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Binladen BSB Landscaping v. Rotterdam

April 3, 1985

BINLADEN BSB LANDSCAPING, PLAINTIFF-APPELLEE
v.
M.V. "NEDLLOYD ROTTERDAM", HER ENGINES, BOILERS, ETC., NEDLLOYD LIJNEN B.V. (NEDLLOYD LINES), PLAINTIFF-APPELLANT



Nedlloyd Lijen B.V., a common carrier, appeals from a judgment of the Southern District of New York, Abraham D. Sofaer, J., 593 F. Supp. 546, awarding $80,332.00 in damages against it for its part in the death of plants shipped overseas in two containers aboard its vessel. Nedlloyd contends that under the Carriage of Goods by Sea Act, 46 U.S.C. §§ 1300-15 (1982), its liability should be limited to $1,000.00

Mansfield, Oakes and Newman, Circuit Judges.

Author: Mansfield

MANSFIELD, Circuit Judge:

We are once again called upon to interpret § 4(5) of the Carriage of Goods by Sea Act, 46 U.S.C. § 1304(5) (1982) ("COGSA" or "the Act"), which limits the carrier and ship's liability to "$500 per package . . ., or in case of goods not shipped in packages, per customary freight unit," unless the shipper explicitly declares a higher value. Appellant here, a Netherlands ocean carrier, appeals from a judgment of the Southern District of New York awarding $80,332.00 damages against it after a bench trial before Judge Abraham D. Sofaer, based on its role in the untimely death of more than 10,000 plants shipped overseas in two containers on board its ship, the M.V. "Nedlloyd Rotterdam." The district court applied the $500 "per package" limit of § 4(5). We hold instead that the plants were "goods not shipped in packages" within the meaning of the Act and accordingly reverse and remand the case for a determination of damages limited to $500 "per customary freight unit" used in shipments of this type.

In June 1980, appellee Binladen BSB Landscaping ("Binladen"), a Swiss company, contracted with appellant Nedlloyd Linjen B.V. ("Nedlloyd") to ship ten refrigerated containers loaded with plants from two locations in the United States to Saudi Arabia, where the plants were to adorn the palace grounds of that country's crown prince, who is not its king. Binladen and its agents packed and filled the containers, which were delivered to Nedlloyd and loaded on the M.V. "Nedlloyd Rotterdam," a fully containerized vessel, for the journey. Although most of the plants in eight of the ten containers arrived in Saudi Arabia intact and healthy, those within the remaining two containers were brittle and lifeless when opened and inspected by a Binladen employee in Jeddah.

In early 1982 Binladen brought a maritime action in the Southern District of New York for damages against Nedlloyd and against the M.V. "Nedlloyd Rotterdam."*fn1 Nedlloyd denied responsibility for the plants' death and also asserted an affirmative defense based on the limited liability provision of COGSA. In a pretrial memorandum of law Nedlloyd argued that neither container contained "packages"; rather, it contended, each of the two containers were a "package" in which the plants inside were shipped. Nedlloyd therefore claimed that its liability was limited to $500 per container. Alternatively it proposed that the plants were "goods not shipped in packages" and that its liability accordingly must be limited to $500 per customary freight unit, which it contended was also the container. Binladen counter-argued that the plants were individually prepared for shipping and that each therefore counted as a package under COGSA. It also argued that deficiencies in Nedlloyd's bill of lading served to strip the carrier of the benefit of COGSA's liability limits.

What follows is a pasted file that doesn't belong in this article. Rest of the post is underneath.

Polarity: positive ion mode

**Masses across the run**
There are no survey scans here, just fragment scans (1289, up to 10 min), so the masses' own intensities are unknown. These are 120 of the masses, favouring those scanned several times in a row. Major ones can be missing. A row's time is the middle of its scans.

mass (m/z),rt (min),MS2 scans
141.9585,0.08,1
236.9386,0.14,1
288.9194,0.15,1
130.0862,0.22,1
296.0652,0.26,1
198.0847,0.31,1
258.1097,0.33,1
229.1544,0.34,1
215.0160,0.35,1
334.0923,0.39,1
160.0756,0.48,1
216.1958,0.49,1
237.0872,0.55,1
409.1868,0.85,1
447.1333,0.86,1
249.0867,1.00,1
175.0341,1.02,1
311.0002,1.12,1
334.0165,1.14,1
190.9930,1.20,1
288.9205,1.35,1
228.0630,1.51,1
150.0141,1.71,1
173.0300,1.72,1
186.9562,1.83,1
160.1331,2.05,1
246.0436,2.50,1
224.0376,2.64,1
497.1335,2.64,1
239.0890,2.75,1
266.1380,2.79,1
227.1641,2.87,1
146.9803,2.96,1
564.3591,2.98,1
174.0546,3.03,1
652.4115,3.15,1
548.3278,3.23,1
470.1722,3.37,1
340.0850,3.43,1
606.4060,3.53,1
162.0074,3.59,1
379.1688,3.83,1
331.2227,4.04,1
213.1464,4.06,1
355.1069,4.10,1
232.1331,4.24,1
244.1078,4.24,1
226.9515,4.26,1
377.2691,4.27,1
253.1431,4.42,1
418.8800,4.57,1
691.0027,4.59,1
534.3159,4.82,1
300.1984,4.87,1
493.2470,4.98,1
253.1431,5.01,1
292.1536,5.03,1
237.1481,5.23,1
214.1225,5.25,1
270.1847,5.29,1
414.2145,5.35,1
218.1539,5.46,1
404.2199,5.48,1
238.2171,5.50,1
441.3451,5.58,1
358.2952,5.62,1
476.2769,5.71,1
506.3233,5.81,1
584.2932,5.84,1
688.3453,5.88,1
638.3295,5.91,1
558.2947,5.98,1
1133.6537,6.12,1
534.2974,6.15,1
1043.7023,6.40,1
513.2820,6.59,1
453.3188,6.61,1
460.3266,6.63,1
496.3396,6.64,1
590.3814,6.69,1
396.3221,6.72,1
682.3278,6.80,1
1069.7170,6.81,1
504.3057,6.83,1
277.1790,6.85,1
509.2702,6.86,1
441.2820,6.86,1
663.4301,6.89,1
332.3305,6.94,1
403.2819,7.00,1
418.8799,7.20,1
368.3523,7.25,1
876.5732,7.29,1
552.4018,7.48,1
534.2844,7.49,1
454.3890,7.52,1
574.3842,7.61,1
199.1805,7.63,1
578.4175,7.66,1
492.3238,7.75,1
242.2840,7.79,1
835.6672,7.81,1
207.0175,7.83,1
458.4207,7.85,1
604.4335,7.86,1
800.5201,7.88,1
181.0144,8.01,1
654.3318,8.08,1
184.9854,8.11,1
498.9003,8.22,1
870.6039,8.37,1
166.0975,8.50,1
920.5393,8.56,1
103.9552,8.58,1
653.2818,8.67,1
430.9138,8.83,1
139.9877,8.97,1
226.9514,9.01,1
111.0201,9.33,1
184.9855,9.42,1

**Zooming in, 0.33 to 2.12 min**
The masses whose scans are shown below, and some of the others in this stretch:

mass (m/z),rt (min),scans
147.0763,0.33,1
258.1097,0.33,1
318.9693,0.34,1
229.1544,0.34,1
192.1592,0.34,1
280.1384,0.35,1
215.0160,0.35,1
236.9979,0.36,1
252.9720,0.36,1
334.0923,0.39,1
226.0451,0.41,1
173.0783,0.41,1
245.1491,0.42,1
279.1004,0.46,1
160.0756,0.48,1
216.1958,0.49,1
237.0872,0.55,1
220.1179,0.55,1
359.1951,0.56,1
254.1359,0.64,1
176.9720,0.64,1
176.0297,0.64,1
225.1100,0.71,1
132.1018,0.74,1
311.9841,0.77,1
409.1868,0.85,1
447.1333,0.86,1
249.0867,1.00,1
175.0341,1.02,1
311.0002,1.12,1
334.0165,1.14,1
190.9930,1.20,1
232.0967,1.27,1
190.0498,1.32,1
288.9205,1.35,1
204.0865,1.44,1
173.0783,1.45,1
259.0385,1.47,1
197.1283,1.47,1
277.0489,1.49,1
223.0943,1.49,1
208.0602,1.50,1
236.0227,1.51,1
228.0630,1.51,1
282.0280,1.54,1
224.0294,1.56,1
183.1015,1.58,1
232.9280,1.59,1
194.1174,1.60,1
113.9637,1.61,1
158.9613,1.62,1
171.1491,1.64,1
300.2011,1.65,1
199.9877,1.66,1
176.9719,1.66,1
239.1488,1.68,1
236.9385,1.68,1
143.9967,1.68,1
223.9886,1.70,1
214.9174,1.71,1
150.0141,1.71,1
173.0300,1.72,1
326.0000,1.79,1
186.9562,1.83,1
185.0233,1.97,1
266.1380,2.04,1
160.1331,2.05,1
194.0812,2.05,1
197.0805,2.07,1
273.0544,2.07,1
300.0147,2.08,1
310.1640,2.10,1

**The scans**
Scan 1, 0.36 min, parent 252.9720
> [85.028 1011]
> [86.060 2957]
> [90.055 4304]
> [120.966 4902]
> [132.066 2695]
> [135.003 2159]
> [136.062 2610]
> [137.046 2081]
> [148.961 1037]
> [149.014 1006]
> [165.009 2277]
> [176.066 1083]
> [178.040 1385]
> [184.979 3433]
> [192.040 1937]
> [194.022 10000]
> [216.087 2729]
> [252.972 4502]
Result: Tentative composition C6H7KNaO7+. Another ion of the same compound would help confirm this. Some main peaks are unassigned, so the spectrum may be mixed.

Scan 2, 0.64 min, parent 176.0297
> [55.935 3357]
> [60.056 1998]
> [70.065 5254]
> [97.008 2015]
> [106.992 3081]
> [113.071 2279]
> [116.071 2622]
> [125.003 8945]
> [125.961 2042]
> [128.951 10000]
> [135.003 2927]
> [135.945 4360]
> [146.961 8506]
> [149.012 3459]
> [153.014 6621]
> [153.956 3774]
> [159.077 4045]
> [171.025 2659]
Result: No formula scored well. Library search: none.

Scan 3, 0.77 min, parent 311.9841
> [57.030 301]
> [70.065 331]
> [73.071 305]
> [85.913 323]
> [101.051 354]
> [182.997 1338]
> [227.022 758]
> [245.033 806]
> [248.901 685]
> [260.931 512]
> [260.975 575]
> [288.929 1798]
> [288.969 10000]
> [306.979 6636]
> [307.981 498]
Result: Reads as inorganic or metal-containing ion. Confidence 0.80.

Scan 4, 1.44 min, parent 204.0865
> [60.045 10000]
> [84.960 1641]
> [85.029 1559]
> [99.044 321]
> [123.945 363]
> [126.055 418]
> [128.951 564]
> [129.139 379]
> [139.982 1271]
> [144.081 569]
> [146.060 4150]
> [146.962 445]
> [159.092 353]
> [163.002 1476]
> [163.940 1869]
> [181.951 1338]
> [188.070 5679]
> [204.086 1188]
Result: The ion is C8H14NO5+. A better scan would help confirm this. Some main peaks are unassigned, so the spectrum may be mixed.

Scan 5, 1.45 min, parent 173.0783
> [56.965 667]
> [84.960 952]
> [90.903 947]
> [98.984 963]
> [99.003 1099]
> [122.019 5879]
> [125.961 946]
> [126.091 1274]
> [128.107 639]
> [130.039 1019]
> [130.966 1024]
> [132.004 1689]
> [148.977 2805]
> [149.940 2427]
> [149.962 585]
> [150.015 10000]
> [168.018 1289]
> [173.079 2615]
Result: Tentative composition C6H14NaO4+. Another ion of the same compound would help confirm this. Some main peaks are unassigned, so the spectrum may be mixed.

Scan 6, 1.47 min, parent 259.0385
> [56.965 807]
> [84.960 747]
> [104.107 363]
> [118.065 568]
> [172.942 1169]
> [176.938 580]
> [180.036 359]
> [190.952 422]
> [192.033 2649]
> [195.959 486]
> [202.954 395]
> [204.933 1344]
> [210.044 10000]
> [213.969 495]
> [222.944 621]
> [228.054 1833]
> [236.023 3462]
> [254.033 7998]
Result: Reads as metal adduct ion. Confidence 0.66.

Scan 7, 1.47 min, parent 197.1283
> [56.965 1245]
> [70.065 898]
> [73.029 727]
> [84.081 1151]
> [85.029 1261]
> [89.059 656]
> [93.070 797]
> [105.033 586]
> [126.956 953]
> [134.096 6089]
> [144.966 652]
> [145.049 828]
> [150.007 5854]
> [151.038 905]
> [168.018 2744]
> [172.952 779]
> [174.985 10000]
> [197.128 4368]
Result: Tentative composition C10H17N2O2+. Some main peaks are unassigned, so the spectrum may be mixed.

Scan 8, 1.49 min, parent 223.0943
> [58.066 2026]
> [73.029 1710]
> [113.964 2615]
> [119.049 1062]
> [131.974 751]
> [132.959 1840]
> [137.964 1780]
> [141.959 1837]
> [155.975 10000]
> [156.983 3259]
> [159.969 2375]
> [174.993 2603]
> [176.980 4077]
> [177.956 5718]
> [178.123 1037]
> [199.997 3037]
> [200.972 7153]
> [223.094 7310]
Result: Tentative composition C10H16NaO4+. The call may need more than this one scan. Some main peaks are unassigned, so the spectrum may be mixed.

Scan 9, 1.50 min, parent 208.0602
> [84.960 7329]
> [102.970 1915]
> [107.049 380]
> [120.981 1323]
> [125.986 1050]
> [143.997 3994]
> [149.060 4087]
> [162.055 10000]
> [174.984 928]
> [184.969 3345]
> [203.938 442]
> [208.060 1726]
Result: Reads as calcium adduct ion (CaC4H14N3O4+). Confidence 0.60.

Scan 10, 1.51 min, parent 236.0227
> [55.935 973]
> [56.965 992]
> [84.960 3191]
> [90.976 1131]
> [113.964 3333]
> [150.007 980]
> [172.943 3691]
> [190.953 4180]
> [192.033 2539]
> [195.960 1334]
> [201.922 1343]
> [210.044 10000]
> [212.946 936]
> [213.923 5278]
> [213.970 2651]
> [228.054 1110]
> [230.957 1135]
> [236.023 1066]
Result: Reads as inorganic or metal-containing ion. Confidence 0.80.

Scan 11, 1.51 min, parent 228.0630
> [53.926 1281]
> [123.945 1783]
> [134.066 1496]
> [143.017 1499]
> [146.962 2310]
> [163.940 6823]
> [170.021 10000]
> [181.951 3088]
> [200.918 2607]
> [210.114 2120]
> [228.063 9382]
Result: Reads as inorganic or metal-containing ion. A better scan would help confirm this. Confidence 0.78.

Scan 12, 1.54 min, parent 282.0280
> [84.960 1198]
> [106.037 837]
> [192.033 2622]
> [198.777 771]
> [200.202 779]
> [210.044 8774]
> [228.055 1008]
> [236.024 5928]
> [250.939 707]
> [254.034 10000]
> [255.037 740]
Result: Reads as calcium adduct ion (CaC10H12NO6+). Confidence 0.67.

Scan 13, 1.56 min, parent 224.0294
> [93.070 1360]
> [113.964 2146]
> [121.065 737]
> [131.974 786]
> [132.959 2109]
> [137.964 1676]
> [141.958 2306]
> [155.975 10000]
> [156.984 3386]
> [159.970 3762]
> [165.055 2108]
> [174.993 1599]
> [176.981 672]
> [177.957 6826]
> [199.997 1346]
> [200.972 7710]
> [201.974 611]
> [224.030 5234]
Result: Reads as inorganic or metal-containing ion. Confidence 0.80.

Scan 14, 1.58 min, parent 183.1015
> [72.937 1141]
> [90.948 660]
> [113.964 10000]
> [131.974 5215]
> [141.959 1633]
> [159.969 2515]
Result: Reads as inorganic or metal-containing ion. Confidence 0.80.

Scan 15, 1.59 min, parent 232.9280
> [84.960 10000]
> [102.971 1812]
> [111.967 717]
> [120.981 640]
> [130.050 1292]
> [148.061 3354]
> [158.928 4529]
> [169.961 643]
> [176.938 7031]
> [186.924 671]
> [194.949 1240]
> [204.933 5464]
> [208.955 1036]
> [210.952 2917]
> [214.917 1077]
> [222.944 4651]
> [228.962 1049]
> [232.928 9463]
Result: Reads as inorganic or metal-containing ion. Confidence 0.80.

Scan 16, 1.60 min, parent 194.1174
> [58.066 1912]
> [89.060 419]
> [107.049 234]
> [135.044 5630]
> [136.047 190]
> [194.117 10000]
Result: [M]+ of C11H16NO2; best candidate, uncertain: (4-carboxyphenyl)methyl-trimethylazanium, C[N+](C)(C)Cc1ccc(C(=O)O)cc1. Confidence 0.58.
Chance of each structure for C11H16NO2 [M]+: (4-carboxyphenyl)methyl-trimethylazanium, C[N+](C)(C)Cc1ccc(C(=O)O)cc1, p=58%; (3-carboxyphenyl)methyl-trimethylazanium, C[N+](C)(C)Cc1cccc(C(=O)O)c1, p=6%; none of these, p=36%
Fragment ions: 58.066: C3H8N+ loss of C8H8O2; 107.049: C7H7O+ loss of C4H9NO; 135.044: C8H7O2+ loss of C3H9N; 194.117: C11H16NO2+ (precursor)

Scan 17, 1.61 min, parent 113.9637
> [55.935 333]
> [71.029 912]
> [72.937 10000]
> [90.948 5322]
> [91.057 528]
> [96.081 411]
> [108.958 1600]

At trial in 1984 before Judge Sofaer, virtually all of the six days of testimony was devoted to evidence on liability. Evidence pertaining to the COGSA limitations on liability came out almost entirely in the exhibits, including the bills of lading and several depositions submitted in evidence during the trial. The latter show that one of the containers whose contents perished was the single container shipped from Houston, number ITLU-720073-6. its bill of lading described the contents as follows:

PARTICULARS FURNISHED BY THE SHIPPER

No. of Pkgs. Description of Packages and Goods 1 40' Reefer Container Said to Contain: 7,990

Live Plants

The other spoiled container had been shipped from Miami under a bill of lading that covered five containers. That bill described a similar type of shipment:

PARTICULARS FURNISHED BY THE SHIPPER

No. of Pkgs. Description of Packages and Goods

5/40' Reefer Containers Said to Contain 11735 Pcs. Live Plants Misc. and 24 Pkgs. Shade Cloth

Further itemization in the "Description" column listed the "NO. PCS." in the container in which plants died, SCXU-488906, as 2436.

Deposition testimony introduced at trial revealed that the Houston container was loaded chiefly with cacti and that the Miami container contained nearly twenty sorts of plants and trees. Although the parties agreed that the Miami plants were individually potted,*fn2 they disputed the nature of the packing of the plants in the Houston container. The deposition testimony of Antonio Eduardo Ramirez, the owner of Garden World Nursery in Laredo and the individual who had loaded the Houston container, included an item-by-item breakdown of the packing methods used. Read in conjunction with the nursery invoices for the sale, this testimony revealed that approximately 2,000 items were individually boxed, tied, or wrapped more than 2,000 others had been boxed or tied in an unspecified manner, and the remainder had ...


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